From 8 to 14 August 2016 it’s Afternoon Tea Week in the United Kingdom. To mark the occasion I headed into Northumberland and visited St Mary’s Inn at Stannington near Morpeth.
Did the big week make your diary? Maybe you were hungover from IPA Day (7 August)? Or were you simply too focused planning events to mark the concurrent National Allotments Week?
UK Afternoon Tea Week
Of course, you might not have time to squeeze in downtime during Afternoon Tea Week? After all, there’s barely a moment to spare, what with plans to celebrate International Cat Day (8 August), World Lion Day (10 August) and International Left Handers’ Day (13 August).
Fortunately afternoon tea is one of those pleasantries that can be enjoyed at any time of the year. And there’s always time for a cuppa. Remarkably, Britons brew up around 165 million cups of tea every day of the year, according to the Afternoon Tea Week website.
A cup of Earl Grey
After being ushered to a fireside seat in one of the rooms off the main bar I decided to order a cup of Earl Grey. After all, the bergamot-flavoured tea is reputed to have been first blended for a Northumbrian. The family seat of Charles, the second Earl Grey and a former Prime Minister of Great Britain and Ireland, was at Howick Hall, a 35-minute drive further north up the A1 from Morpeth.
St Mary’s Inn, within a neo-Gothic building with a clock tower, also has a history. It opened in its current guise as recently as November 2014. Previously the premises were used as the administrative building for Gateshead’s county asylum, which operated until 1996. As many as 2,000 patients were once cared for at the hospital.
A dog-friendly boozer
As I started tucking into a sarnie I overheard a former nurse talking to a member of the inn’s staff about how much things had changed. She spoke of the spooky noises that echoed down the corridors when she was working nights.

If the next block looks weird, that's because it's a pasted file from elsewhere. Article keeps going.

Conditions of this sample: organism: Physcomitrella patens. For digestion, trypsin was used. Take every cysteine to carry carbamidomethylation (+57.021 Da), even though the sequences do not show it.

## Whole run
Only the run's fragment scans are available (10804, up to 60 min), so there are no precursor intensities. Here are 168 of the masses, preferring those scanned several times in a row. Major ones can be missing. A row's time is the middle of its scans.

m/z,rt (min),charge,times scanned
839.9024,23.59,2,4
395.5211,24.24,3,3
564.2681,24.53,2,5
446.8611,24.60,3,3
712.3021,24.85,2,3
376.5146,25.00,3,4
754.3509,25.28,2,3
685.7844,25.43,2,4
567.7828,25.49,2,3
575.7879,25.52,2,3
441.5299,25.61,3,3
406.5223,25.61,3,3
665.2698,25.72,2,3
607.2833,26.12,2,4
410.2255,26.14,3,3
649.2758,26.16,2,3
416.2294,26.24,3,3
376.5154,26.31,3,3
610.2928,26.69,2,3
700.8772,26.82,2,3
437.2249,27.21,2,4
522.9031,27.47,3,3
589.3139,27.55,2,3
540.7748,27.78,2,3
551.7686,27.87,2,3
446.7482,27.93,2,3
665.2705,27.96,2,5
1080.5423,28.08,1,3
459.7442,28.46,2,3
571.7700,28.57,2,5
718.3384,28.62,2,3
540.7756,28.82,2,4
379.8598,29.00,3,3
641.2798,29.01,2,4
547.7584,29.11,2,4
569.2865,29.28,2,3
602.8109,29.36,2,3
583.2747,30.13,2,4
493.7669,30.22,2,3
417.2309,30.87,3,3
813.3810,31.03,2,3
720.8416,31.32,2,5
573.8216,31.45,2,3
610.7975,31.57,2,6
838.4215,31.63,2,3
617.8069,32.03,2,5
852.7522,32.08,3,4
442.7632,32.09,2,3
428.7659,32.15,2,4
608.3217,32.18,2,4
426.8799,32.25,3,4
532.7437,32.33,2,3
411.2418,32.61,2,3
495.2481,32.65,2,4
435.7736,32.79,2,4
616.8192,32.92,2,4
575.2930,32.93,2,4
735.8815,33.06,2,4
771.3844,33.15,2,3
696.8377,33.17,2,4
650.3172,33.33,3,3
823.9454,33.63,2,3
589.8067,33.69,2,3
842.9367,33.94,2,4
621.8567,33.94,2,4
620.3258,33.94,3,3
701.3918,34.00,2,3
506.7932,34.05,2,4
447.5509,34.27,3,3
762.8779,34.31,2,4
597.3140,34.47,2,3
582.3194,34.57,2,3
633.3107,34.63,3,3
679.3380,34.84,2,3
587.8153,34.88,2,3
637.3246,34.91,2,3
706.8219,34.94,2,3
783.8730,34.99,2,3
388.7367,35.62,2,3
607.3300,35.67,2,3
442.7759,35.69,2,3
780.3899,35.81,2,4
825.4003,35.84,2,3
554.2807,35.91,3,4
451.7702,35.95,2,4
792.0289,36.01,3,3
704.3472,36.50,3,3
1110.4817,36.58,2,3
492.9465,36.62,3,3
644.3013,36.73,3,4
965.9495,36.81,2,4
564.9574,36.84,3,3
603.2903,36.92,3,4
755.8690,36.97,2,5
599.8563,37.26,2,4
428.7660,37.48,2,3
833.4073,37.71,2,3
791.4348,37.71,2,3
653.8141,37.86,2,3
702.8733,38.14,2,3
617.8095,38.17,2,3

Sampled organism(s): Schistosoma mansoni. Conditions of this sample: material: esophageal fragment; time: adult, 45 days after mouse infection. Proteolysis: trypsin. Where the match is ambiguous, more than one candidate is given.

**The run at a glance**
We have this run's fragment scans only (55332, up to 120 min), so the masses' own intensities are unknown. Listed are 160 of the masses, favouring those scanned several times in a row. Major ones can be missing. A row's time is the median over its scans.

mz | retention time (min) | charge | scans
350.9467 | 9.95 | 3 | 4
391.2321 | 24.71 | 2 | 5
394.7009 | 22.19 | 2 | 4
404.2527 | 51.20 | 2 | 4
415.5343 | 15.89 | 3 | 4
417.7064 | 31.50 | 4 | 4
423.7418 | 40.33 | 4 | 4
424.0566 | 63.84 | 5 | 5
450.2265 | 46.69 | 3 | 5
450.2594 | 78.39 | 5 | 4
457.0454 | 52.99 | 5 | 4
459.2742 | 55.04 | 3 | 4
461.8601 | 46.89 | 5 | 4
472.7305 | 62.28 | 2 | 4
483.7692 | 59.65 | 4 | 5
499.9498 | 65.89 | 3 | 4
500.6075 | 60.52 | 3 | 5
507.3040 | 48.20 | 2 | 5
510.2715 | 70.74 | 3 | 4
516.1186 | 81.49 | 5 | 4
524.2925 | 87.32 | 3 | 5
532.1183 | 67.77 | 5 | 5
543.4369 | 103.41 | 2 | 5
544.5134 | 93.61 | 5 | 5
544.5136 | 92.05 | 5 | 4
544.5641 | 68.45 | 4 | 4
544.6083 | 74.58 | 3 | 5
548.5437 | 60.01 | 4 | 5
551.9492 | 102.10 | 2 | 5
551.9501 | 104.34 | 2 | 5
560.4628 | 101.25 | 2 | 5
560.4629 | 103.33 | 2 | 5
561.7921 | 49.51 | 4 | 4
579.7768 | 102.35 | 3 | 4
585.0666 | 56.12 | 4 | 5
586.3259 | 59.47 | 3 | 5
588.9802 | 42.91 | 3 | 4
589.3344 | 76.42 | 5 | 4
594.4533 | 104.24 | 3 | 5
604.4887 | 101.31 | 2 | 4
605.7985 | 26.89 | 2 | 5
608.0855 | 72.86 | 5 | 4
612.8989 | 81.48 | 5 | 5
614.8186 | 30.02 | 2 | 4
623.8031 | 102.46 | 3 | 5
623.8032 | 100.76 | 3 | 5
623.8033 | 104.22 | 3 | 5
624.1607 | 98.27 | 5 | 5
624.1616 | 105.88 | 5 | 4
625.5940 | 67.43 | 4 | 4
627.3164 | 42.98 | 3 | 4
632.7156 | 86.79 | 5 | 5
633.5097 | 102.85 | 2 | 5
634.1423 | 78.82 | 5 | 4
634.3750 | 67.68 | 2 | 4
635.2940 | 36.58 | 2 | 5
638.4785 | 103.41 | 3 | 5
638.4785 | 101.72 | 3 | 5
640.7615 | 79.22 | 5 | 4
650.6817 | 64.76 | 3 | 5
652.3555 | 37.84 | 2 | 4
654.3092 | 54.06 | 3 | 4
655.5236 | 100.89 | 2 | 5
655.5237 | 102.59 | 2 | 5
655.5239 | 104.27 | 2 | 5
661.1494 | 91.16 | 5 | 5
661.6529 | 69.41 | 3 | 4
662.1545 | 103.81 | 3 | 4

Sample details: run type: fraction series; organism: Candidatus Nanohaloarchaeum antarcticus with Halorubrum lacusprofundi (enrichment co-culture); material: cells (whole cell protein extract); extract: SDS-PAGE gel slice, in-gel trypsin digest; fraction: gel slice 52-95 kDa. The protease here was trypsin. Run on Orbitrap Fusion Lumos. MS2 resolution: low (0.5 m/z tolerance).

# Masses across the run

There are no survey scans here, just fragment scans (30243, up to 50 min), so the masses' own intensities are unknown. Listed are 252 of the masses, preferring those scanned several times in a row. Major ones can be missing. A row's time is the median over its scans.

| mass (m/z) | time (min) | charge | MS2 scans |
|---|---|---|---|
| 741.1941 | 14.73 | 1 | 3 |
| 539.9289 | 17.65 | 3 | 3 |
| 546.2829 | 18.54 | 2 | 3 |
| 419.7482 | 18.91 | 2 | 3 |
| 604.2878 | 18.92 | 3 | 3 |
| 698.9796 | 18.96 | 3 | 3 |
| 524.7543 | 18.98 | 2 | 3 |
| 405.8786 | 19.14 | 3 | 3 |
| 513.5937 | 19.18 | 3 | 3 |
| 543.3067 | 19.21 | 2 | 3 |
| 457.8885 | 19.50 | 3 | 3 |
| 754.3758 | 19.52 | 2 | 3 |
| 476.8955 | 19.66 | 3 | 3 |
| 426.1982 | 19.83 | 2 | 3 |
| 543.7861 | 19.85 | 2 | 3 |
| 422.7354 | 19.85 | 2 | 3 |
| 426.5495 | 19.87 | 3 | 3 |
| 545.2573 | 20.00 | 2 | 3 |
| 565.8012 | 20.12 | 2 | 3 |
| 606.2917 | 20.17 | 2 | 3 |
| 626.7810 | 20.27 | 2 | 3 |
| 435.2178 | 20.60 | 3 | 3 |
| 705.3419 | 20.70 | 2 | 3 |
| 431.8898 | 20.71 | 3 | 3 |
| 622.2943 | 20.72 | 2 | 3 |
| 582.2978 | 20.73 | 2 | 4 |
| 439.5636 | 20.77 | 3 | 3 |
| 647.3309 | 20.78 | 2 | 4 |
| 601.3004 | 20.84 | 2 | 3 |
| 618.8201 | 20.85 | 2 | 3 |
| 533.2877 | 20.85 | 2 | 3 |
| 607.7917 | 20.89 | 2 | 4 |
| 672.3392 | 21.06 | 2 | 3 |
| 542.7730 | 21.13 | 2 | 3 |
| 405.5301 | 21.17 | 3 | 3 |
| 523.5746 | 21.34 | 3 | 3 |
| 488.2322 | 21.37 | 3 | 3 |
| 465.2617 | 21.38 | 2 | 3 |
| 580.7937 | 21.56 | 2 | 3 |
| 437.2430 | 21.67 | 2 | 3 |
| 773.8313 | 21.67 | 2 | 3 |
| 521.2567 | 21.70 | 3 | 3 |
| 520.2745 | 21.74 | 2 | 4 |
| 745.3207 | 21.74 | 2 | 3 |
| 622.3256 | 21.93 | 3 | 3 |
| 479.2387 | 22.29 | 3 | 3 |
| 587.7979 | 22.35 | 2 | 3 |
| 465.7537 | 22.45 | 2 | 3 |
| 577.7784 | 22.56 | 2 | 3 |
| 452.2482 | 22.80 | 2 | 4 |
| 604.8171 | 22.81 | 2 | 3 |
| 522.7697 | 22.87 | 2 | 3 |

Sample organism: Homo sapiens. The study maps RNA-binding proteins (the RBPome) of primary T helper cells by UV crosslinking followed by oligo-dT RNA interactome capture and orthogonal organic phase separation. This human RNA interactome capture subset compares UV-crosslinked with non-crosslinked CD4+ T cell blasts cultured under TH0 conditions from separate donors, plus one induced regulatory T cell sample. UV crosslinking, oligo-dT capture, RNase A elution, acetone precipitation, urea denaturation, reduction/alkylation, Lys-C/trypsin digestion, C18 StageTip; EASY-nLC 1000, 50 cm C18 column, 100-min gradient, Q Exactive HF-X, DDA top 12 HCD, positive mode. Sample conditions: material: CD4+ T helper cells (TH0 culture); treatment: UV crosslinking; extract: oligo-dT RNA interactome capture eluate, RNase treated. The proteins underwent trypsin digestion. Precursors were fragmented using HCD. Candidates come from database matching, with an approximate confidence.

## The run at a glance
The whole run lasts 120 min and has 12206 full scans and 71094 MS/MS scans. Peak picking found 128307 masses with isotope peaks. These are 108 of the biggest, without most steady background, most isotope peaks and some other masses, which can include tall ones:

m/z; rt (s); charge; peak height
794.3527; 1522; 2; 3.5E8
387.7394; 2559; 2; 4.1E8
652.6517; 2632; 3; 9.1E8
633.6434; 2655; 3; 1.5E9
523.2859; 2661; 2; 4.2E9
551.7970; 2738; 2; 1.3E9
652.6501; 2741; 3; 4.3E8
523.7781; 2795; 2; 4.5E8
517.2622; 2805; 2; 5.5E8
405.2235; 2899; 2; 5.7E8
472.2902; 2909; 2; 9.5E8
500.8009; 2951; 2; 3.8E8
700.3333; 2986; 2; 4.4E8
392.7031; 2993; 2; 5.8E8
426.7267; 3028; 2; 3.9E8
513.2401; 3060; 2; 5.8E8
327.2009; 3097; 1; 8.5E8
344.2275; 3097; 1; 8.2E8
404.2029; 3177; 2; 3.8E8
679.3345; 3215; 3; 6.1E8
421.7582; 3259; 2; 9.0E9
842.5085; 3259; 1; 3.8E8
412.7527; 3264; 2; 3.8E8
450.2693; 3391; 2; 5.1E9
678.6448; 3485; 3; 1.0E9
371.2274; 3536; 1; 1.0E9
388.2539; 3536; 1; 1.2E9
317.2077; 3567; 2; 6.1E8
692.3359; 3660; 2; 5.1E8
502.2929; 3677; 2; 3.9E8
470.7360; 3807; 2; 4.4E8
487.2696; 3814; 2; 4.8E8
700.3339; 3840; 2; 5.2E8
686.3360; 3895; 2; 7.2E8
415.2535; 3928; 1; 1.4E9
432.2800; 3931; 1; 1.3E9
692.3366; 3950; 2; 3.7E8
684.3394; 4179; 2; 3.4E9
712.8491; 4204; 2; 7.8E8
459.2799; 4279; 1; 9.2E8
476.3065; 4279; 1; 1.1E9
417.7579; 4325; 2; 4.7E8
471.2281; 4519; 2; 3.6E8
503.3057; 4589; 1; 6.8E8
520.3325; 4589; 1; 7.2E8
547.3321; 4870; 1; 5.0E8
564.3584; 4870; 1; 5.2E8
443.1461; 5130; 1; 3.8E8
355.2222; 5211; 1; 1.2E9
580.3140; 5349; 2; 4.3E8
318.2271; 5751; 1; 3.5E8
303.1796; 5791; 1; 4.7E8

The inn is now an inviting, dog-friendly place to drink and dine. It struck me that the furnishings—such as the stove fireplace, pew-like banquette plus artwork depicting flat-capped mine workers—hinted at times gone by but the room was bright and comfortable.
Coming out of the loo—where black and white photos of the 1962 Blyth Spartans football team are displayed—I was nebbing at the food served on a neighbouring table rather than watching where I was walking.
Momentarily, I thought was about to tread on a pooch. I spotted the figure out of the corner of my eye. Fortunately I was able to take evasive action then noticed it was one of the wire sculptures created by Gary Tiplady. The lifelike floor decorations are placed at various locations around the inn.
An attractively served afternoon tea
The afternoon tea was attractively presented on bespoke wooden boards held within a wrought iron frame. The lower level held a selection of sandwiches, made with white bread, plus three different types of scone. The desserts were on the upper board.
The sandwiches were filled with egg mayonnaise, roast beef and horseradish, tuna mayonnaise, plus ham and pease pudding. For me, the latter was the pick of the bunch due to the thick slice of succulent ham.
An object of scone?
Tucking into the cheddar cheese, spice fruit and blackberry and plain scones prompted a debate on the correct way to pronounce ‘scone’. Should it rhyme with ‘cone’, ‘corn’ or ‘on’? If you have a view why not post a comment? You might help settle that argument.
By the time the discussion subsided both the pot of clotted cream and its neighbour, holding delicious home-style raspberry jam, had been plundered empty.
A rush and sweet surrender
The upper board held four different types of impeccably presented desserts. After munching on the raspberry red velvet cake with cream cheese frosting then devouring a pineapple mint and milk chocolate macaroon I’d satiated my desire for anything sweet.
Before tucking into the lemon balm and mango panacotta or the chocolate and vanilla marshmallow truffle I raised a white serviette in surrender.
Danny, my affable waiter, was kind enough to offer to box it up for me to take home. St Mary’s Inn is, it transpires, does not just welcome dogs, it’s also doggy bag friendly.
Visiting St Mary’s Inn
St Mary’s Inn (tel. +44 1670 293293) is at St Mary’s Park at Stannington near Morpeth in Northumberland. The pub has 11 guestrooms for overnight stays on a bed and breakfast basis. The website displays up-to-date information regarding prices and opening times.